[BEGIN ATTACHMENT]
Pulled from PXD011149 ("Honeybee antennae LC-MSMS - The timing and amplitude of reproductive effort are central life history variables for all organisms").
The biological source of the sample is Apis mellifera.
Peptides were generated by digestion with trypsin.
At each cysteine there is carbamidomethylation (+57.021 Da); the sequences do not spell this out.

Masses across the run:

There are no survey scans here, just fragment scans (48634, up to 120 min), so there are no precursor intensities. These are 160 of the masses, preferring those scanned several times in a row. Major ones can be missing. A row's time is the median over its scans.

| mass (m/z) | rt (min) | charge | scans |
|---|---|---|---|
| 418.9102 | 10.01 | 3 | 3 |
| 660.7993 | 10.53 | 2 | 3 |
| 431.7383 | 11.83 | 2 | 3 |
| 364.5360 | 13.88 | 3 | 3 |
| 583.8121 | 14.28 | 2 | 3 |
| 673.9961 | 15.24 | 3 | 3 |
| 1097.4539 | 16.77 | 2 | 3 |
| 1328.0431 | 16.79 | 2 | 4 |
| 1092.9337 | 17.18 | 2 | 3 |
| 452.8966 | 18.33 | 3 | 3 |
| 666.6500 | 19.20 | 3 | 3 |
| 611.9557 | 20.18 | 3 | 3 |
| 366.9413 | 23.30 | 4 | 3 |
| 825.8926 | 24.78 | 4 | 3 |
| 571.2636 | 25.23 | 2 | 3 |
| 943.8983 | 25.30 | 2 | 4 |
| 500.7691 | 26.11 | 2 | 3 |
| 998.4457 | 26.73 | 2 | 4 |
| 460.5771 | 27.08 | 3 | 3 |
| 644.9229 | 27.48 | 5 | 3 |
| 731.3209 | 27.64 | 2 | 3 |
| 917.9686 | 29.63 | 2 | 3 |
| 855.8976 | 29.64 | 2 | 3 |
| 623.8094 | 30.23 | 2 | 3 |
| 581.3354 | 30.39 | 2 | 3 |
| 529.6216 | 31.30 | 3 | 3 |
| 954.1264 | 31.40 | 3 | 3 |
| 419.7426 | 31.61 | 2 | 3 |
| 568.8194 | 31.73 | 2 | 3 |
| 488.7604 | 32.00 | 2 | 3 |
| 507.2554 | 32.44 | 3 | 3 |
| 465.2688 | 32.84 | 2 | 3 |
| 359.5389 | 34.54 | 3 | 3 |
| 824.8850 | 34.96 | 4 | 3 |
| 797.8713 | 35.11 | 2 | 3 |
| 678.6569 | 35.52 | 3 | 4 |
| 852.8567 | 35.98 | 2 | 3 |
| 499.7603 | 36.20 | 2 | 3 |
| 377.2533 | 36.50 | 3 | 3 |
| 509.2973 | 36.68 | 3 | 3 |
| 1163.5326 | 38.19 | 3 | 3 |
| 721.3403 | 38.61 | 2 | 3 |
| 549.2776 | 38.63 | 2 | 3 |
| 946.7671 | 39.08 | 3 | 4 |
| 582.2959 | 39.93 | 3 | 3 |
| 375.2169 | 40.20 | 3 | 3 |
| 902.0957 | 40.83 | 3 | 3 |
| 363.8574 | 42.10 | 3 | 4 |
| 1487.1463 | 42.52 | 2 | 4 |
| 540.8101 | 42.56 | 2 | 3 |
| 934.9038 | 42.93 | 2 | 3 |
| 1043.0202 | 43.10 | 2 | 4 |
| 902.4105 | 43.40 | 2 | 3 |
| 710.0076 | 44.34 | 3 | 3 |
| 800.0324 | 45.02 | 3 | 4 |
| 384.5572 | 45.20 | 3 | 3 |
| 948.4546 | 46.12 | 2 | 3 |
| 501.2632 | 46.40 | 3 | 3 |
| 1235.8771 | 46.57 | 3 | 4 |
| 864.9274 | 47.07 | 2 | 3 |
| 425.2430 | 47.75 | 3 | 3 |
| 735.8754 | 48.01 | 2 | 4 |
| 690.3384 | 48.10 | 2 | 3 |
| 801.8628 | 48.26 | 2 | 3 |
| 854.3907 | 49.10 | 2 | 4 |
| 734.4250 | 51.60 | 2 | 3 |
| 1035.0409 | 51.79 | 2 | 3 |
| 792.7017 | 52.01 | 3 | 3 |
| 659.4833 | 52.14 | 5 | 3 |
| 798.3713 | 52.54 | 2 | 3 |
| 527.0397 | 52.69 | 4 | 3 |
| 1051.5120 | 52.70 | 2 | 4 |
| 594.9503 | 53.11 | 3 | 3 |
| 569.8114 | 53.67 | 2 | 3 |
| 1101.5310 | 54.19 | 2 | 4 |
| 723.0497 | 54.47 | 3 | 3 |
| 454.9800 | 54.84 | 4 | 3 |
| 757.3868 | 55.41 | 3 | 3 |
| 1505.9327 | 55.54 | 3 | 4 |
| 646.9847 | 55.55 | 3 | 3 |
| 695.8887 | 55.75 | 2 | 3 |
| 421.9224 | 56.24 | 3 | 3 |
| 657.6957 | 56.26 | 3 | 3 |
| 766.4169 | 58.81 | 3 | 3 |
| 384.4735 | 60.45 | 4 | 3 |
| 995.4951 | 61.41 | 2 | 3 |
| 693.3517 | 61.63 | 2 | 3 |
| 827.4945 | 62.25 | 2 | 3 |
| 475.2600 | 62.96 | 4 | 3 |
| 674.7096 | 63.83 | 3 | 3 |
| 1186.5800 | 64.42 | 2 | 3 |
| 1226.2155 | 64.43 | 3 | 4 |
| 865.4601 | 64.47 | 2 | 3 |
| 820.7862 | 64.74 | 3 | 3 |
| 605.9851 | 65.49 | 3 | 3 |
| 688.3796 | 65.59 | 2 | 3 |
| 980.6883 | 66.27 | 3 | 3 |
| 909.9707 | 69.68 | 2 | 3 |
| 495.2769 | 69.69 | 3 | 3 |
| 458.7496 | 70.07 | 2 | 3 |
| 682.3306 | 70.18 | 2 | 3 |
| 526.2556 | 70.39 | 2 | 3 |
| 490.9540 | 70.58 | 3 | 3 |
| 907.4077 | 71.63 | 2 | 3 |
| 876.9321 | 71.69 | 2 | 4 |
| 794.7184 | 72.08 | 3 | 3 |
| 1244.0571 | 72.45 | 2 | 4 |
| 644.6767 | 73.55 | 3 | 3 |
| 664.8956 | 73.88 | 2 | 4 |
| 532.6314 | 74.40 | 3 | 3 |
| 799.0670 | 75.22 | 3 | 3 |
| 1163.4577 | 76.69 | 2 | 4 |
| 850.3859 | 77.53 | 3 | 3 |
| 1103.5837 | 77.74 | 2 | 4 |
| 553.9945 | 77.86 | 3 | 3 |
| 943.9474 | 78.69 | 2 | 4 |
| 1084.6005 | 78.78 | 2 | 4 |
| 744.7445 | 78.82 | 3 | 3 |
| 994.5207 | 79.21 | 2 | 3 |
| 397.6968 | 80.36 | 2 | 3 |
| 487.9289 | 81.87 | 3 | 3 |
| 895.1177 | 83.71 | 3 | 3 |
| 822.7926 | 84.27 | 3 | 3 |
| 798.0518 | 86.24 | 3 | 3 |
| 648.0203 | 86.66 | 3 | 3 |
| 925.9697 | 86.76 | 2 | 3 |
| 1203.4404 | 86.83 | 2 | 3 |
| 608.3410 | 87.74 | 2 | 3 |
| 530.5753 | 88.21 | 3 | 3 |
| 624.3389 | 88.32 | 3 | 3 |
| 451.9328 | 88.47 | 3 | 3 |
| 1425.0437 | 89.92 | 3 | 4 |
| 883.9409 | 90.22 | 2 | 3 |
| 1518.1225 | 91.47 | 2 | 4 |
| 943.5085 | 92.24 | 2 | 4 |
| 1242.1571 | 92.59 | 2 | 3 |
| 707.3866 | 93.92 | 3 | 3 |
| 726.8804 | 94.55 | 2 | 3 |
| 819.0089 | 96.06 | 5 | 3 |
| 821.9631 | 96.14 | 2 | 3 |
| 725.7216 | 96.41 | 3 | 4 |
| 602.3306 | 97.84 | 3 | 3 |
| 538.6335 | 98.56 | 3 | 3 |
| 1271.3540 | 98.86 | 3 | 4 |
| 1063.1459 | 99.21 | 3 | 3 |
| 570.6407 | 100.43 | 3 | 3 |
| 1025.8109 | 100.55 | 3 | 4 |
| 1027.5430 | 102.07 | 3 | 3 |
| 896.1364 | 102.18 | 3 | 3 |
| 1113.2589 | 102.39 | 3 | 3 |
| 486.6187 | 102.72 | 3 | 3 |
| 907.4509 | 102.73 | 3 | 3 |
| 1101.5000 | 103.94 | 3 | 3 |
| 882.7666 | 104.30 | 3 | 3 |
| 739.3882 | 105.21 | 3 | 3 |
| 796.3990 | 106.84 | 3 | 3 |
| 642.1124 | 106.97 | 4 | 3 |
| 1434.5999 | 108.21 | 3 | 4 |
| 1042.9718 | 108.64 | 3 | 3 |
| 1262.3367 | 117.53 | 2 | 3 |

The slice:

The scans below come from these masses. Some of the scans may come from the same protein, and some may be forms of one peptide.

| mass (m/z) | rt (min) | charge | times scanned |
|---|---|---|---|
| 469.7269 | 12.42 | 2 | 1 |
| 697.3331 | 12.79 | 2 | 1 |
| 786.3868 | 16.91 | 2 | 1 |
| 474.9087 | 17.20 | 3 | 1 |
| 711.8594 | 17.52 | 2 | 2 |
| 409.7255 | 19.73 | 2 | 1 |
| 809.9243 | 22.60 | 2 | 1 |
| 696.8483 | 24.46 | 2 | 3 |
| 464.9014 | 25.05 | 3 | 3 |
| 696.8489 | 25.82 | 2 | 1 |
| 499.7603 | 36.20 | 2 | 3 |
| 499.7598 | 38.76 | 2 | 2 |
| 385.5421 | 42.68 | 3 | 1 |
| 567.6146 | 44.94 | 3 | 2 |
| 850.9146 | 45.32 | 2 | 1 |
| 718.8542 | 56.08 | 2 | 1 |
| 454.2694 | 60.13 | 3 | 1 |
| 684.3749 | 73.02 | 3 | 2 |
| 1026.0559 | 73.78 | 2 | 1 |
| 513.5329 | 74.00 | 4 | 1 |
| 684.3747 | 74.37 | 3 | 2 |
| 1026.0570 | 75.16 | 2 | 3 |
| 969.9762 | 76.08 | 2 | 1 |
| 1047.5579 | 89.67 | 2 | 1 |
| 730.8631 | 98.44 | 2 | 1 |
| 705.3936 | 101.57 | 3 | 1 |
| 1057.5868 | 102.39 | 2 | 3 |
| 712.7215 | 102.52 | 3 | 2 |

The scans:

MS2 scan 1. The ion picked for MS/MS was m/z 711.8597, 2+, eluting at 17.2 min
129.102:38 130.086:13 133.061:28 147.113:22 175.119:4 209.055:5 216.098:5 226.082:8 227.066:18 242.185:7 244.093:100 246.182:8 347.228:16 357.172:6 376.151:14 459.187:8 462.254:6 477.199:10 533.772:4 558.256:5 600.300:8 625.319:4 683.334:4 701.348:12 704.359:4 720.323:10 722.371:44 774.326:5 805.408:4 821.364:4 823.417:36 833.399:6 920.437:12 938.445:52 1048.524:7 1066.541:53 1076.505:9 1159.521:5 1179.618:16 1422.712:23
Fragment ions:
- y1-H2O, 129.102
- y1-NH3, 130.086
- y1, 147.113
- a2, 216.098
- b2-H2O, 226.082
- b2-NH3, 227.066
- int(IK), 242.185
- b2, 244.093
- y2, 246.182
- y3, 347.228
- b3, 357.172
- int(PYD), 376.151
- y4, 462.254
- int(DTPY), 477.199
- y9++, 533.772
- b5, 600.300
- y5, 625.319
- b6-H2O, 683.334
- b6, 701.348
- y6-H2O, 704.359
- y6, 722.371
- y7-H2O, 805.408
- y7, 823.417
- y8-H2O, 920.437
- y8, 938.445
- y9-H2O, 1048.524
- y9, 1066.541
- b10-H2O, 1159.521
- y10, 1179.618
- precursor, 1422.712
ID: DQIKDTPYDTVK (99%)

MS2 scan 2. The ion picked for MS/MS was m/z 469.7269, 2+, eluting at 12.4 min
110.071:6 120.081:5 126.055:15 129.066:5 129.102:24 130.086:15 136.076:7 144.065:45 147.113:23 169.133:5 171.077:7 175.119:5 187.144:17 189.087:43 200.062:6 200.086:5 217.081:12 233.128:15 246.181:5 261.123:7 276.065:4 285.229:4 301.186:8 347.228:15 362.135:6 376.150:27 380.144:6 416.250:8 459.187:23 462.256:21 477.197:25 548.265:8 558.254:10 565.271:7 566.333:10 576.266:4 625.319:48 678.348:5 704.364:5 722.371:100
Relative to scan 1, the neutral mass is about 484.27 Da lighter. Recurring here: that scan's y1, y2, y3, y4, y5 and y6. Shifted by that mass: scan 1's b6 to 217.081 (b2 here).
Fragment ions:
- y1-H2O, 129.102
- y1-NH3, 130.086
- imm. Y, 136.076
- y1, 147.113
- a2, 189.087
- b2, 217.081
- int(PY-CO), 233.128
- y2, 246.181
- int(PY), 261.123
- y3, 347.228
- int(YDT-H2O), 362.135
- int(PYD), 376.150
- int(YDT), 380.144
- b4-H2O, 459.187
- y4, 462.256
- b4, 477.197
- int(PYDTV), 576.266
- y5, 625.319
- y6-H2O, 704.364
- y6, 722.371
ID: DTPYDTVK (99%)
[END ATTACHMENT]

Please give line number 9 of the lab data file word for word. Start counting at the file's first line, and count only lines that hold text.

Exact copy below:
| 418.9102 | 10.01 | 3 | 3 |